“We’ve seen this pattern repeatedly with Trump: An allegation. A denial or coverup. New evidence. Rationalization,” the Washington Post’s Philip Bump writes in an analysis exploring what appears to be an emerging pattern in President Donald Trump’s denial of Russia collusion. According to the analysis, Trump appears to be going from “no way” to “why not.”
During the 2016 presidential campaign, Trump insisted that the United States should improve its relationship with Russia, often criticizing former President Barack Obama for being a “weak” leader. In 2016, following reports that Russia is behind the Democratic National Committee cyberattack, President Trump’s financial and other ties to the country started being examined and questioned.
“For the record, I have zero investments in Russia,” Trump tweeted in July 2016.
In contrast to Trump’s 2016 tweet stands a message tweeted yesterday in which the president admits to “lightly” looking “at a building somewhere in Russia.” Trump’s most recent denial, according to the Washington Post, is merely part of a broader pattern. Whenever new evidence about his ties to Russia emerges or whenever Mueller cracks down on a Trump ally, the president goes from “no way” to “why not,” downplaying allegations and witness testimonies, often contradicting his past statements.
Similarly, when the New York Times alleged that members of the Trump campaign — Trump’s eldest son Donald Trump Jr. included — met with Kremlin-affiliated individuals in an effort to seek damaging information about Hillary Clinton, Donald Trump denied knowledge of the meeting, as well as its purpose. But when the publication provided emails showing that Trump Jr. had in fact met with a Kremlin-affiliated individual to obtain dirt on Clinton, Donald Trump’s tone changed. The president, according to the Washington Post, pivoted to “Just politics as usual! Not a big deal! Nothing to be mad about!”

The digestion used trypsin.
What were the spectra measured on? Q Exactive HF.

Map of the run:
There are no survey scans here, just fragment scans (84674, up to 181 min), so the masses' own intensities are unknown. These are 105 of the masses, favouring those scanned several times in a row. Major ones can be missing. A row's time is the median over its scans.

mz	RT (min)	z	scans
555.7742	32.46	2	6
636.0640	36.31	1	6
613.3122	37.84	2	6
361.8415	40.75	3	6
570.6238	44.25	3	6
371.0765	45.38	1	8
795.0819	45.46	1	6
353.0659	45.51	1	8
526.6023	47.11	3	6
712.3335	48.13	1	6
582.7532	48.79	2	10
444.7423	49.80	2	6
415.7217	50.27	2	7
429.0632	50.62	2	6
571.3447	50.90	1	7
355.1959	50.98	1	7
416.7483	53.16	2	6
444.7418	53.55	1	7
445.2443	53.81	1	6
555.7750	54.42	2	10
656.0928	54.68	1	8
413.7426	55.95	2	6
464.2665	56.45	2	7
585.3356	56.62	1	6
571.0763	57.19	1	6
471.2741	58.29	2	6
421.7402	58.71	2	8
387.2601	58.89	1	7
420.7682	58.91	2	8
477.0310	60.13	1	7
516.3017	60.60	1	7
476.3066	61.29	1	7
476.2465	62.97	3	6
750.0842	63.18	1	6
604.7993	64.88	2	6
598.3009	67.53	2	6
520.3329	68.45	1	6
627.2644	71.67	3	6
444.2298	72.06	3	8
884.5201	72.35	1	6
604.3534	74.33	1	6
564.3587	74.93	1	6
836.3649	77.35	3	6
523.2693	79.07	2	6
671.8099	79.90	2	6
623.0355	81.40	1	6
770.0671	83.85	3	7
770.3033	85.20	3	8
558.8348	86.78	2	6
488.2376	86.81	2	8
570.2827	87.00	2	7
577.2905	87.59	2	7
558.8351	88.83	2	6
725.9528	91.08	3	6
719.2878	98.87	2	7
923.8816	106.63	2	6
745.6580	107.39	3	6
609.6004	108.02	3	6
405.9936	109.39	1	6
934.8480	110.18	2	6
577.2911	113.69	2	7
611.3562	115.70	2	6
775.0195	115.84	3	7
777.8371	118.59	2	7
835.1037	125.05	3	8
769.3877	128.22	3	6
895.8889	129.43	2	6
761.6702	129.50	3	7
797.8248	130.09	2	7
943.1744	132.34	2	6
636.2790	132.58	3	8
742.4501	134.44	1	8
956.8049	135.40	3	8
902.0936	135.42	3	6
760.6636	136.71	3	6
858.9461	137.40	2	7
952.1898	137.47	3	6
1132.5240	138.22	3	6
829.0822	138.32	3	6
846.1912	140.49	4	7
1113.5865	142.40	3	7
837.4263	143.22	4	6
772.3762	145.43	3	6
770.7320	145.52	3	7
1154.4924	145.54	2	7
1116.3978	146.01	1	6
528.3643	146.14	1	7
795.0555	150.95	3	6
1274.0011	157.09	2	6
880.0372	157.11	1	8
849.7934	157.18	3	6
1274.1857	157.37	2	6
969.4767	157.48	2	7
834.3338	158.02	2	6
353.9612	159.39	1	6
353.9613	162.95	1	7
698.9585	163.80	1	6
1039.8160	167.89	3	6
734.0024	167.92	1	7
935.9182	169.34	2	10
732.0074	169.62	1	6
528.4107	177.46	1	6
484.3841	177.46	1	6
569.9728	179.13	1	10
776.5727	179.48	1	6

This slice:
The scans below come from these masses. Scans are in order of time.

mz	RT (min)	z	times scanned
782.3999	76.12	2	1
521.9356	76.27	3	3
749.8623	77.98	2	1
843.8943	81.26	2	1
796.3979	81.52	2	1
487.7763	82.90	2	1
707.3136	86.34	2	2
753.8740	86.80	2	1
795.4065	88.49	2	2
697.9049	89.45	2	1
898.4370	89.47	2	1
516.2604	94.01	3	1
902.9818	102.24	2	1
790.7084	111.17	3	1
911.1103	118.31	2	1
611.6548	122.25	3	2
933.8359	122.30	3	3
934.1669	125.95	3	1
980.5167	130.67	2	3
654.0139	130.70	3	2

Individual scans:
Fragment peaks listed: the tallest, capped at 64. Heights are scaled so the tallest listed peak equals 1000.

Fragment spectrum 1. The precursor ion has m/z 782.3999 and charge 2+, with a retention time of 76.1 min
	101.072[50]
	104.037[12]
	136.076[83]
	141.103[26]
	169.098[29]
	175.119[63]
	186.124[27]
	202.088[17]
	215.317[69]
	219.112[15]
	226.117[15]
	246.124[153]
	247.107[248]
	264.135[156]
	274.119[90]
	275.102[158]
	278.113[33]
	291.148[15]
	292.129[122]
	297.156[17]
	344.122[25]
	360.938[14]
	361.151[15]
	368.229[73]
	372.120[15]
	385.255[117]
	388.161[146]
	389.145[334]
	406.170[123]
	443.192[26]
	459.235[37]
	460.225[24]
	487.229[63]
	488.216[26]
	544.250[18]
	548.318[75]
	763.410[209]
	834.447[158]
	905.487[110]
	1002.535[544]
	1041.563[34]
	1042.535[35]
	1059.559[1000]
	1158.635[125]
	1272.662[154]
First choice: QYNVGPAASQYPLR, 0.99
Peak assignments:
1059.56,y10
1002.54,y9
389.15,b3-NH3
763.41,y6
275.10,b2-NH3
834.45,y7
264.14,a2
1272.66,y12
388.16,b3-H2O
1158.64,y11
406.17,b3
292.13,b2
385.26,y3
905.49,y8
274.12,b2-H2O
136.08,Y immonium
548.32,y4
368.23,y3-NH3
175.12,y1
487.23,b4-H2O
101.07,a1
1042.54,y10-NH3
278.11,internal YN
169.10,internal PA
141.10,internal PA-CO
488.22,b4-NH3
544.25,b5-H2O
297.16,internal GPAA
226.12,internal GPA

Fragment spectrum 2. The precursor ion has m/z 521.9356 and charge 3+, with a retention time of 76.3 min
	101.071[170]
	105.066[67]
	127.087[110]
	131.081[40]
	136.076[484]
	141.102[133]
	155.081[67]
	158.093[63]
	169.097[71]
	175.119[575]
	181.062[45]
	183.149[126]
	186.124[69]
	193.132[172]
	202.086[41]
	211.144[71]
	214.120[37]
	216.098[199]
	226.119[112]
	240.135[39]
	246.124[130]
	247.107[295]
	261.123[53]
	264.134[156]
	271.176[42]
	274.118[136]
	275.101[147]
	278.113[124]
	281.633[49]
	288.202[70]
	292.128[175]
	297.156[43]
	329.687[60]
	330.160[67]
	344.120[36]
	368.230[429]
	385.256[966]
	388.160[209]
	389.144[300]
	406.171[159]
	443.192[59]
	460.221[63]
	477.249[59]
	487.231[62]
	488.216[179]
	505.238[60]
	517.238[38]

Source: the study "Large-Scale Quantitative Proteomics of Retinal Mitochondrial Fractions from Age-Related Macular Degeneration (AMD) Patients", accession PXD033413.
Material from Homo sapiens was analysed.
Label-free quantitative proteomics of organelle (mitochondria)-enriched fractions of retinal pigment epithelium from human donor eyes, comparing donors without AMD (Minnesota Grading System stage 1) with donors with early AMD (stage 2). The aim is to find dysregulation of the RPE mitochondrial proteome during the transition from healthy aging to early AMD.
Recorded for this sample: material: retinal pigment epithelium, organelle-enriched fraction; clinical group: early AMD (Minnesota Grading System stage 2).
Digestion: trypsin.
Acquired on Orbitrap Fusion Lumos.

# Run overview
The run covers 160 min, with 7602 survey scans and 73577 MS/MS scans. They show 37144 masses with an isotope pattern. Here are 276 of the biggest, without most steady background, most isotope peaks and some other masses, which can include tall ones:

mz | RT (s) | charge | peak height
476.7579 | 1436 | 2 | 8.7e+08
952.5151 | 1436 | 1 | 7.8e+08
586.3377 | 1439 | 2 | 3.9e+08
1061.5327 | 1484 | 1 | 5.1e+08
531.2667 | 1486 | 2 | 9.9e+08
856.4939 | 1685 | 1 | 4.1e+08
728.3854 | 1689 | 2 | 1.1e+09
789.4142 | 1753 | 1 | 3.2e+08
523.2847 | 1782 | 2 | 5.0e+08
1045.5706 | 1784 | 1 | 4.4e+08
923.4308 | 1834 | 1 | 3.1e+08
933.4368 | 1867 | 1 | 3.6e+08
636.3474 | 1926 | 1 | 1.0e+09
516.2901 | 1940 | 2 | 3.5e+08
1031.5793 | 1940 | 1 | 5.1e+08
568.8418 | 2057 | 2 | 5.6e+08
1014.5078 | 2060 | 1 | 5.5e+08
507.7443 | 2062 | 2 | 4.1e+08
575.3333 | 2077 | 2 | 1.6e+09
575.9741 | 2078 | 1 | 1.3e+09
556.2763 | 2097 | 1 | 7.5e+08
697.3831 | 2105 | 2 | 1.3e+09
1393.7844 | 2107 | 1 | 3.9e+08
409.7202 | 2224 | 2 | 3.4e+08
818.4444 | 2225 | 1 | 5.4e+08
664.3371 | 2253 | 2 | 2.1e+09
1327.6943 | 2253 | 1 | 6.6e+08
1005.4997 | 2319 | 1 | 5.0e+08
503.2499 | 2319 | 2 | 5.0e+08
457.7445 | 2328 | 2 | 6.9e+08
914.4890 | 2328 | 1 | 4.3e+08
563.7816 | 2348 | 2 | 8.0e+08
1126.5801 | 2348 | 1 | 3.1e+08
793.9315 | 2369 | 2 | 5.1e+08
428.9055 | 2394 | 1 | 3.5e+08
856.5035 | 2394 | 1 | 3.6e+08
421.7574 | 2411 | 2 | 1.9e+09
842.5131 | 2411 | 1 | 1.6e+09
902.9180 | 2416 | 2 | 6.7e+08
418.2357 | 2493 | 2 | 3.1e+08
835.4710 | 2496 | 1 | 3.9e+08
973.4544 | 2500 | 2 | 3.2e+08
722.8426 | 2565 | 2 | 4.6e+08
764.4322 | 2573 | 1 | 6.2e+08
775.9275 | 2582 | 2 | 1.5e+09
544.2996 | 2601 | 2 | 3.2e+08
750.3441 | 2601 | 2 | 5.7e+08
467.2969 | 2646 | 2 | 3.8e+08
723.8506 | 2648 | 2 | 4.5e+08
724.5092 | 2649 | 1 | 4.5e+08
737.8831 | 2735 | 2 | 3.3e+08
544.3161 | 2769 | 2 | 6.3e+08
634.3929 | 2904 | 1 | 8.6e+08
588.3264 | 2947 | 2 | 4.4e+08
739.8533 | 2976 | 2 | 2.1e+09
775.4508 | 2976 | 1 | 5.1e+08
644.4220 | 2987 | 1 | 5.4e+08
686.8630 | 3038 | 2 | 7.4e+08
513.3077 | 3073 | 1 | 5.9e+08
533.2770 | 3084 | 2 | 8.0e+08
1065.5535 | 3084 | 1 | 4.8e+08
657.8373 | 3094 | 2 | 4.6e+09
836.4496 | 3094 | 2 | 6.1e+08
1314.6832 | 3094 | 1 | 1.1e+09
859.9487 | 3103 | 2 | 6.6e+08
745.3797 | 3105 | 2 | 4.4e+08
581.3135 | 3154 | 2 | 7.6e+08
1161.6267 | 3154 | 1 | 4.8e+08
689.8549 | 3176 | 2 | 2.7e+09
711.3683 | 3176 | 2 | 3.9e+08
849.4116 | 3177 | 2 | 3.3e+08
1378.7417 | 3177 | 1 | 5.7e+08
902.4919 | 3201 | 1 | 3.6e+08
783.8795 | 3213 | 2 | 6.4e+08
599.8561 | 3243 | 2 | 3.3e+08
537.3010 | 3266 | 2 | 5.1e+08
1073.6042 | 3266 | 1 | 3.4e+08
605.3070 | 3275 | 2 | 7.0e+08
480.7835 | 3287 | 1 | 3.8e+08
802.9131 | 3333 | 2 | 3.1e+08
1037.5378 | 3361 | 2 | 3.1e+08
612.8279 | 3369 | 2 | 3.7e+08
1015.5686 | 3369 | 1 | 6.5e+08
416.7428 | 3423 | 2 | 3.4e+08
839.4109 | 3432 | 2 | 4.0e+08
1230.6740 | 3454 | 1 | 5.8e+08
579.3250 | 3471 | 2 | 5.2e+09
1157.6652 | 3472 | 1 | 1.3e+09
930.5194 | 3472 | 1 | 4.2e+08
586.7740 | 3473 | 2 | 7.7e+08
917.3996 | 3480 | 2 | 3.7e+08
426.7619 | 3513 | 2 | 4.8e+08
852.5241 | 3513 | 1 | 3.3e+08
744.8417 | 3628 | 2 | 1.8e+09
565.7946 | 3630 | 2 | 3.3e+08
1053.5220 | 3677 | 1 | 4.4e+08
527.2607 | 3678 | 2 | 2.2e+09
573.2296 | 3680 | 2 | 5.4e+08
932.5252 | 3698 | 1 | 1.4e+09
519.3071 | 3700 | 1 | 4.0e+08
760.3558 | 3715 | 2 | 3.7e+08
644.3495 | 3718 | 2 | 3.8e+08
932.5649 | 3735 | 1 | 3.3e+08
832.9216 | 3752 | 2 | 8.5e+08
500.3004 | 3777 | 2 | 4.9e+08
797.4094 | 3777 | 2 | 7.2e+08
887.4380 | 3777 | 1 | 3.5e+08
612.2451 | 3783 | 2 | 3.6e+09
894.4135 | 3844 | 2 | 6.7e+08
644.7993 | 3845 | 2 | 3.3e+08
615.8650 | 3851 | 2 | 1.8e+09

The same can be said, according to the analysis, about hush money payments given to Karen McDougal and Stormy Daniels, women who allege having relationships with Trump. The Trump team initially vehemently denied knowledge of the payments deeming the reports “fake,” but once a recording of Trump and his former lawyer and fixer Michael Cohen discussing the payments surfaced, the president pivoted to attacking Cohen, diverting attention from himself and pointing at former President Barack Obama who, Trump claims, had a “big campaign finance violation” as well.
Trump’s rhetoric, the Post concludes, is largely based on the assumption that “most Americans lack long-term political memory,” so what the president does is deny allegations, and then when irrefutable evidence proving them true surfaces, he resorts to downplaying whatever he is being accused of as entirely normal and evidence that the “fake news” media is out to get him.